A total of 31 Maltese athletes have made the trip up to Cyprus to compete in the European Championships.
Malta will go head-to-head against larger nations such as Serbia and Georgia in the third league, with the likes of reigning world indoor champion Ivana Španović present for the competition as nations compete for one of three promotion slots made available for next season’s tier.
The crucial competition poses an even bigger challenge for Maltese athletes who were denied their regular training regime for most of the year following a number of government COVID-19 regulations.
“It’s been tough trying to prepare for competition over the past few months due to the restrictions,” said national record holder long jumper Jeremy Zammit.
“Luckily enough, Athletics Malta together with my club Pembroke Athleta has given us the opportunity to go abroad four times prior to this event to help us prepare,” he said.
Zammit will be competing in the long jump and 4 x 100m relay over the weekend. Malta’s contingent is made up of athletes of all ages, with the youngest being 17 and the eldest being 45.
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Athletics Malta underwent a process of reorganising its national team structure to optimise athletes’ performance, including the recruitment of a number of local and international coaches.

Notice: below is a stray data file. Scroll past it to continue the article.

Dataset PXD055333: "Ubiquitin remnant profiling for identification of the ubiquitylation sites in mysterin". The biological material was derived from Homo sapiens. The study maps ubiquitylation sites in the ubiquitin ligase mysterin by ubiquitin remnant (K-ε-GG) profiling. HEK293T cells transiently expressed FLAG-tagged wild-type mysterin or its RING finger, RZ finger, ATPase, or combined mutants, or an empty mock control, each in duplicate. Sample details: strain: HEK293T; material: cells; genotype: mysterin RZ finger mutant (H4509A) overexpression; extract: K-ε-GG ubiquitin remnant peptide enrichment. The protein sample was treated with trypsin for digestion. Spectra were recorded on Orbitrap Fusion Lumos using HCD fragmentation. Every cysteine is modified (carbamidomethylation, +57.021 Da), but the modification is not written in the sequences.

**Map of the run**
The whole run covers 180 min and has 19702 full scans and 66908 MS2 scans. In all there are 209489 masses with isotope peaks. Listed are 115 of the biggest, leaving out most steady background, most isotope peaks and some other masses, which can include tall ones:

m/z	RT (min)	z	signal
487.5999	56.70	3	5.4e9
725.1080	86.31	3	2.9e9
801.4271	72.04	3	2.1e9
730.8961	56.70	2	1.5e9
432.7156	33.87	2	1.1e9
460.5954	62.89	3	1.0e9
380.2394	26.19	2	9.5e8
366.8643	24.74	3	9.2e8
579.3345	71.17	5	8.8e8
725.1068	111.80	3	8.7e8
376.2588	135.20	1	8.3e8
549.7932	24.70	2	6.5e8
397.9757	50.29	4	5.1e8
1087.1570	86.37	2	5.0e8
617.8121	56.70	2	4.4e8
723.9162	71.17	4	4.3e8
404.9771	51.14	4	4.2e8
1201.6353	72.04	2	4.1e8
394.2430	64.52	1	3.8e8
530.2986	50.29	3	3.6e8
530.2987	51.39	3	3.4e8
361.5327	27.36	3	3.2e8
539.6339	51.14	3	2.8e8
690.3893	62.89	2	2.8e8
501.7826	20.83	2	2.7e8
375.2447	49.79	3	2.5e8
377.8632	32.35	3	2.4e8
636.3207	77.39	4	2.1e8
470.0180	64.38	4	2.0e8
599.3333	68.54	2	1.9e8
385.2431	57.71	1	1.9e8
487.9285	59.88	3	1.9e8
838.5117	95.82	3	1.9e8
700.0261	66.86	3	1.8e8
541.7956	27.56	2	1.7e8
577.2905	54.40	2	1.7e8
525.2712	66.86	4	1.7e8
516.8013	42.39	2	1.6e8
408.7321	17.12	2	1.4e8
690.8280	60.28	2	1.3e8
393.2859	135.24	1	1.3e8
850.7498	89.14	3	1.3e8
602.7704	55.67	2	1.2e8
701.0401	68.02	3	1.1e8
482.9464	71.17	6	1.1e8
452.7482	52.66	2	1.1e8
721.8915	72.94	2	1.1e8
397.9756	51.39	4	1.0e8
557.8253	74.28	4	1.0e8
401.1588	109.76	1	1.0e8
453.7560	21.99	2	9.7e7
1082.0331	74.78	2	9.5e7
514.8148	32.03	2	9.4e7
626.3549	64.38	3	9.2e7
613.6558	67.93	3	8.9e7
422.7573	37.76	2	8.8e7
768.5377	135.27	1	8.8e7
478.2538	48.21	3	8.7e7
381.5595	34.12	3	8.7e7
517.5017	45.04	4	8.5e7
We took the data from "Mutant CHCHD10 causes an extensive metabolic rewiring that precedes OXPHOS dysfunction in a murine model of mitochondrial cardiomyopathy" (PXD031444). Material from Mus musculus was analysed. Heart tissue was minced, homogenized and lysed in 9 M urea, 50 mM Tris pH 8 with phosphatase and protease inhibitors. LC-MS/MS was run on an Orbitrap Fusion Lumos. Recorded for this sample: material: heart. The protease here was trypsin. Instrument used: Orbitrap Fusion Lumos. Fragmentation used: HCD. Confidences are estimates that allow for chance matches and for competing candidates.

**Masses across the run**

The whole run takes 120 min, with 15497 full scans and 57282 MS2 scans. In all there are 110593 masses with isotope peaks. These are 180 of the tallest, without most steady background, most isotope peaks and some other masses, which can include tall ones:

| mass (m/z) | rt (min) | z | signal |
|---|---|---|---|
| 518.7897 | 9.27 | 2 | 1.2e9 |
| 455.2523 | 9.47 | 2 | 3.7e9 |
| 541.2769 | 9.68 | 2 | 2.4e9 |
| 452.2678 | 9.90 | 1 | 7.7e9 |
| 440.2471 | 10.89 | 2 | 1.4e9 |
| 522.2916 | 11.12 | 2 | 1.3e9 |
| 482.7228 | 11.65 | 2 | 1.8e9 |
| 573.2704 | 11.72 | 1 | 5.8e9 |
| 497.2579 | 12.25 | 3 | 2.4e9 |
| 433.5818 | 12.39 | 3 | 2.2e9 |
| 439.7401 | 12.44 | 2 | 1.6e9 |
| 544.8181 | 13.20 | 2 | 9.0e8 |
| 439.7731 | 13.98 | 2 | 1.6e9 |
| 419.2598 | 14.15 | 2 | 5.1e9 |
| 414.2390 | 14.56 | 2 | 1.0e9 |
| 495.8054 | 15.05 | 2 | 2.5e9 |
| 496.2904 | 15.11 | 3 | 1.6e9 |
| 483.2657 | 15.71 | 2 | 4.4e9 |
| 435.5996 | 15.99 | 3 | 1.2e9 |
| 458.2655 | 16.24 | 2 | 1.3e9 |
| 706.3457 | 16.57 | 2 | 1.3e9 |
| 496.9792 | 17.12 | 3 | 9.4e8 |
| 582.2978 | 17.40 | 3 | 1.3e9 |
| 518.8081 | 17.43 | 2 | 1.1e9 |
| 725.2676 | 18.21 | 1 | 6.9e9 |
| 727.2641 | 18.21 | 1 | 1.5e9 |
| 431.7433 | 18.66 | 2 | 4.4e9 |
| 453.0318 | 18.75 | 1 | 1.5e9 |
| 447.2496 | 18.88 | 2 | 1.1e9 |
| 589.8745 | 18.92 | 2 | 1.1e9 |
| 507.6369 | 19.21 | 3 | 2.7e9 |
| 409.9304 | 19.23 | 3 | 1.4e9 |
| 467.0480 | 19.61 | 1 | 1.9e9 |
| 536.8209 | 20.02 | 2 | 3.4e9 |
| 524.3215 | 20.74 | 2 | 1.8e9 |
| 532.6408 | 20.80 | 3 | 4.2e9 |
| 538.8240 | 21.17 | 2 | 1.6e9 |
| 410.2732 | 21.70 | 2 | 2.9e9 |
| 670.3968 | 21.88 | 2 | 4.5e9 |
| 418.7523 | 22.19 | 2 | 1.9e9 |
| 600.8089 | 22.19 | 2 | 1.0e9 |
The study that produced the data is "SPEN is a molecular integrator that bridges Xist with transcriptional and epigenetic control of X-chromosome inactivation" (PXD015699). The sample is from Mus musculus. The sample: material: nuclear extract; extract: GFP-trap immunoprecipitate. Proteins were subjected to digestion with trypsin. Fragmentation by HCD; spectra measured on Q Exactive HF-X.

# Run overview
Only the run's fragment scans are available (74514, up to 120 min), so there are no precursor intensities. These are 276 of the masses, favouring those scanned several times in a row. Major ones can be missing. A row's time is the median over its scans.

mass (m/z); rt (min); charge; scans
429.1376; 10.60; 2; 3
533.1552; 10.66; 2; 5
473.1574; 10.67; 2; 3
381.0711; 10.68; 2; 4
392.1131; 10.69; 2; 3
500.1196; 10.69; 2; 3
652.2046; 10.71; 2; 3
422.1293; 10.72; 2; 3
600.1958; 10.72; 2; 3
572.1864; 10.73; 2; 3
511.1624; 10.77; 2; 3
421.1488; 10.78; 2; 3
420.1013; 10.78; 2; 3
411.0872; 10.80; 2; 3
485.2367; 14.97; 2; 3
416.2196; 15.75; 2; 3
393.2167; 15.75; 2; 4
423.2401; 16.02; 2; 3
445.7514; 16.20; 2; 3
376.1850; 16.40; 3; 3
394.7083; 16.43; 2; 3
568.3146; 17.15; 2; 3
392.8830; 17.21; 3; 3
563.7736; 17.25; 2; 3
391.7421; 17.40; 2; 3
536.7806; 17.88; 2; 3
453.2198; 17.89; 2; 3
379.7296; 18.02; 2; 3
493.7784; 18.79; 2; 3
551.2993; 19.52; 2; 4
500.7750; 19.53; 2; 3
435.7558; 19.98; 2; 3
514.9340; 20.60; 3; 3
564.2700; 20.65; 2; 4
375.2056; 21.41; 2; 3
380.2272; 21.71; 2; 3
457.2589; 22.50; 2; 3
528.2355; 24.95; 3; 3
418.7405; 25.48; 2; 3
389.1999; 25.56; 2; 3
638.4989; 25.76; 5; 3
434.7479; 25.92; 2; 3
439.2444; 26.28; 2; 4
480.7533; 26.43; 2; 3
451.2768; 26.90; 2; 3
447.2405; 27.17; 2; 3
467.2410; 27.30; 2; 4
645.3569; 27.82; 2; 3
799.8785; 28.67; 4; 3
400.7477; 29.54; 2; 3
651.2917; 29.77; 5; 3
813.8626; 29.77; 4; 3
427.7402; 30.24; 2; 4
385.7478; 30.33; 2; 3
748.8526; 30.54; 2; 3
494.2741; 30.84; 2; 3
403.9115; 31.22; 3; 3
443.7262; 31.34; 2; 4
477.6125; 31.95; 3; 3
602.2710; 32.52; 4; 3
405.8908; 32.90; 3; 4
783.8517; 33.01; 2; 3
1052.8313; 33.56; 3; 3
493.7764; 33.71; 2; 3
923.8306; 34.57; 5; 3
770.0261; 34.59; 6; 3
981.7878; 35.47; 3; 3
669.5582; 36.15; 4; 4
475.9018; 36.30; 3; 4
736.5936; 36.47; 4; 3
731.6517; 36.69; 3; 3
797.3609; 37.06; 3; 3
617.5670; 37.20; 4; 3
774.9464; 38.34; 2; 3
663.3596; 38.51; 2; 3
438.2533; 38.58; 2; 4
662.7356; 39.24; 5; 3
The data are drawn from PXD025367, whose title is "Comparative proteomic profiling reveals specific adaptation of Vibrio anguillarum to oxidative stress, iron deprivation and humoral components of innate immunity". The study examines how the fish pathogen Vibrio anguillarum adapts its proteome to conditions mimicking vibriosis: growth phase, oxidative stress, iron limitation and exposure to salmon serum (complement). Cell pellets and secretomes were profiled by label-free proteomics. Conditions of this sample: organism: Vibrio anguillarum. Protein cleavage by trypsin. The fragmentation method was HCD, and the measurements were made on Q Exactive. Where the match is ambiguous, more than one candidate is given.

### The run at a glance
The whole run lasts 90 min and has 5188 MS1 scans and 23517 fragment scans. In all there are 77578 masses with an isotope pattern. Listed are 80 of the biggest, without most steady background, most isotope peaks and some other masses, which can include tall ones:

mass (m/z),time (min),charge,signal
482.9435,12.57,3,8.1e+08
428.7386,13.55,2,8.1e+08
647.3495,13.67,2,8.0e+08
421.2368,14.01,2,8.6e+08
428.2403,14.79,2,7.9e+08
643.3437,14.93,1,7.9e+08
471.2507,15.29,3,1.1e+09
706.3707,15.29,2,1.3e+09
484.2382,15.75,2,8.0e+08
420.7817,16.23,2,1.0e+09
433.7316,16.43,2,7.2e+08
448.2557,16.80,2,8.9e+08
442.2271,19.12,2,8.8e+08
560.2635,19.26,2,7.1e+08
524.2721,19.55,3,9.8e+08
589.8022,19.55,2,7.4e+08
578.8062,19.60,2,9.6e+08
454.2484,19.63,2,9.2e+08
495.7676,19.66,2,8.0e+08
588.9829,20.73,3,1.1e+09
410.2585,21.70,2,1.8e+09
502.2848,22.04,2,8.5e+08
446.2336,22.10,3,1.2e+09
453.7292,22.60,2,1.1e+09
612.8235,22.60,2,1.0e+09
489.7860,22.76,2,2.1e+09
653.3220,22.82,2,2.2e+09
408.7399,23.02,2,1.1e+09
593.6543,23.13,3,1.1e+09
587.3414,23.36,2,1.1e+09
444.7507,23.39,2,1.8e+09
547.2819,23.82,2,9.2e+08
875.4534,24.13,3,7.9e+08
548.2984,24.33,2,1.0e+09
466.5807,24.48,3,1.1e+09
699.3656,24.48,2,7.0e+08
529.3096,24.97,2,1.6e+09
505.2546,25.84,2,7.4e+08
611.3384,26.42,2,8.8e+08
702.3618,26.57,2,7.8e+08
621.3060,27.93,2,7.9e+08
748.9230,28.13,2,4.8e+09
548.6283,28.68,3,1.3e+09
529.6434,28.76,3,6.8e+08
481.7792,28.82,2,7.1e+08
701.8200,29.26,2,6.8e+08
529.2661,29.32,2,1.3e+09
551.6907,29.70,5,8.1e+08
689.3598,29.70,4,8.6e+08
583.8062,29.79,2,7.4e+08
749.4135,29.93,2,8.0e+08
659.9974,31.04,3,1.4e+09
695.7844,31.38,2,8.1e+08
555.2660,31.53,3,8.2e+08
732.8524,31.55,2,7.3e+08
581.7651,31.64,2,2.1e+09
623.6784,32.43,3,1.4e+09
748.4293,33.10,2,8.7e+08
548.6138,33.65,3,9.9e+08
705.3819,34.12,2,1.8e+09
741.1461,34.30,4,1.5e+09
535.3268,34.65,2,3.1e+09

“This year we adopted a system where national team selections were training together every couple of weeks since September 2020,” said national relay coach Rebecca Sare.
“The final four ladies travelling to the championships have been practicing their changeover regularly, so I’m positive that they are fully prepared,” she said.
In addition to athletes, a number of event coaches, a technician committee representative, a physio, a doctor and three masseurs will make the trip up to the European Championships in Limassol.
“Despite the challenges that we faced over the past months, we believe we have invested significant time, energy and funds to push for one of the three promotion spots for next year’s edition,” said Athletics Malta President Andy Grech.
“Although Malta faces stiff opposition, I believe we have one of the strongest teams Maltese athletics has had in the past 20 years,” he said.
The European Championships provide local athletes with the opportunity to put their skills to the test and gauge their competitiveness before the highly-anticipated 2023 Games of the Small States of Europe hosted in Malta.
Just last week, Malta Olympic Committee President Julian Pace Bonello was appointed as President of the GSSE – a role he will occupy for a period of two years.
Meanwhile, a number of athletes are currently vying for a spot at the Summer Olympic Games in Tokyo, including swimmer Sasha Gatt and runner Janet Richard. Badminton player Matthew Abela and indoor pistol shooter Eleanor Bezzina have already qualified.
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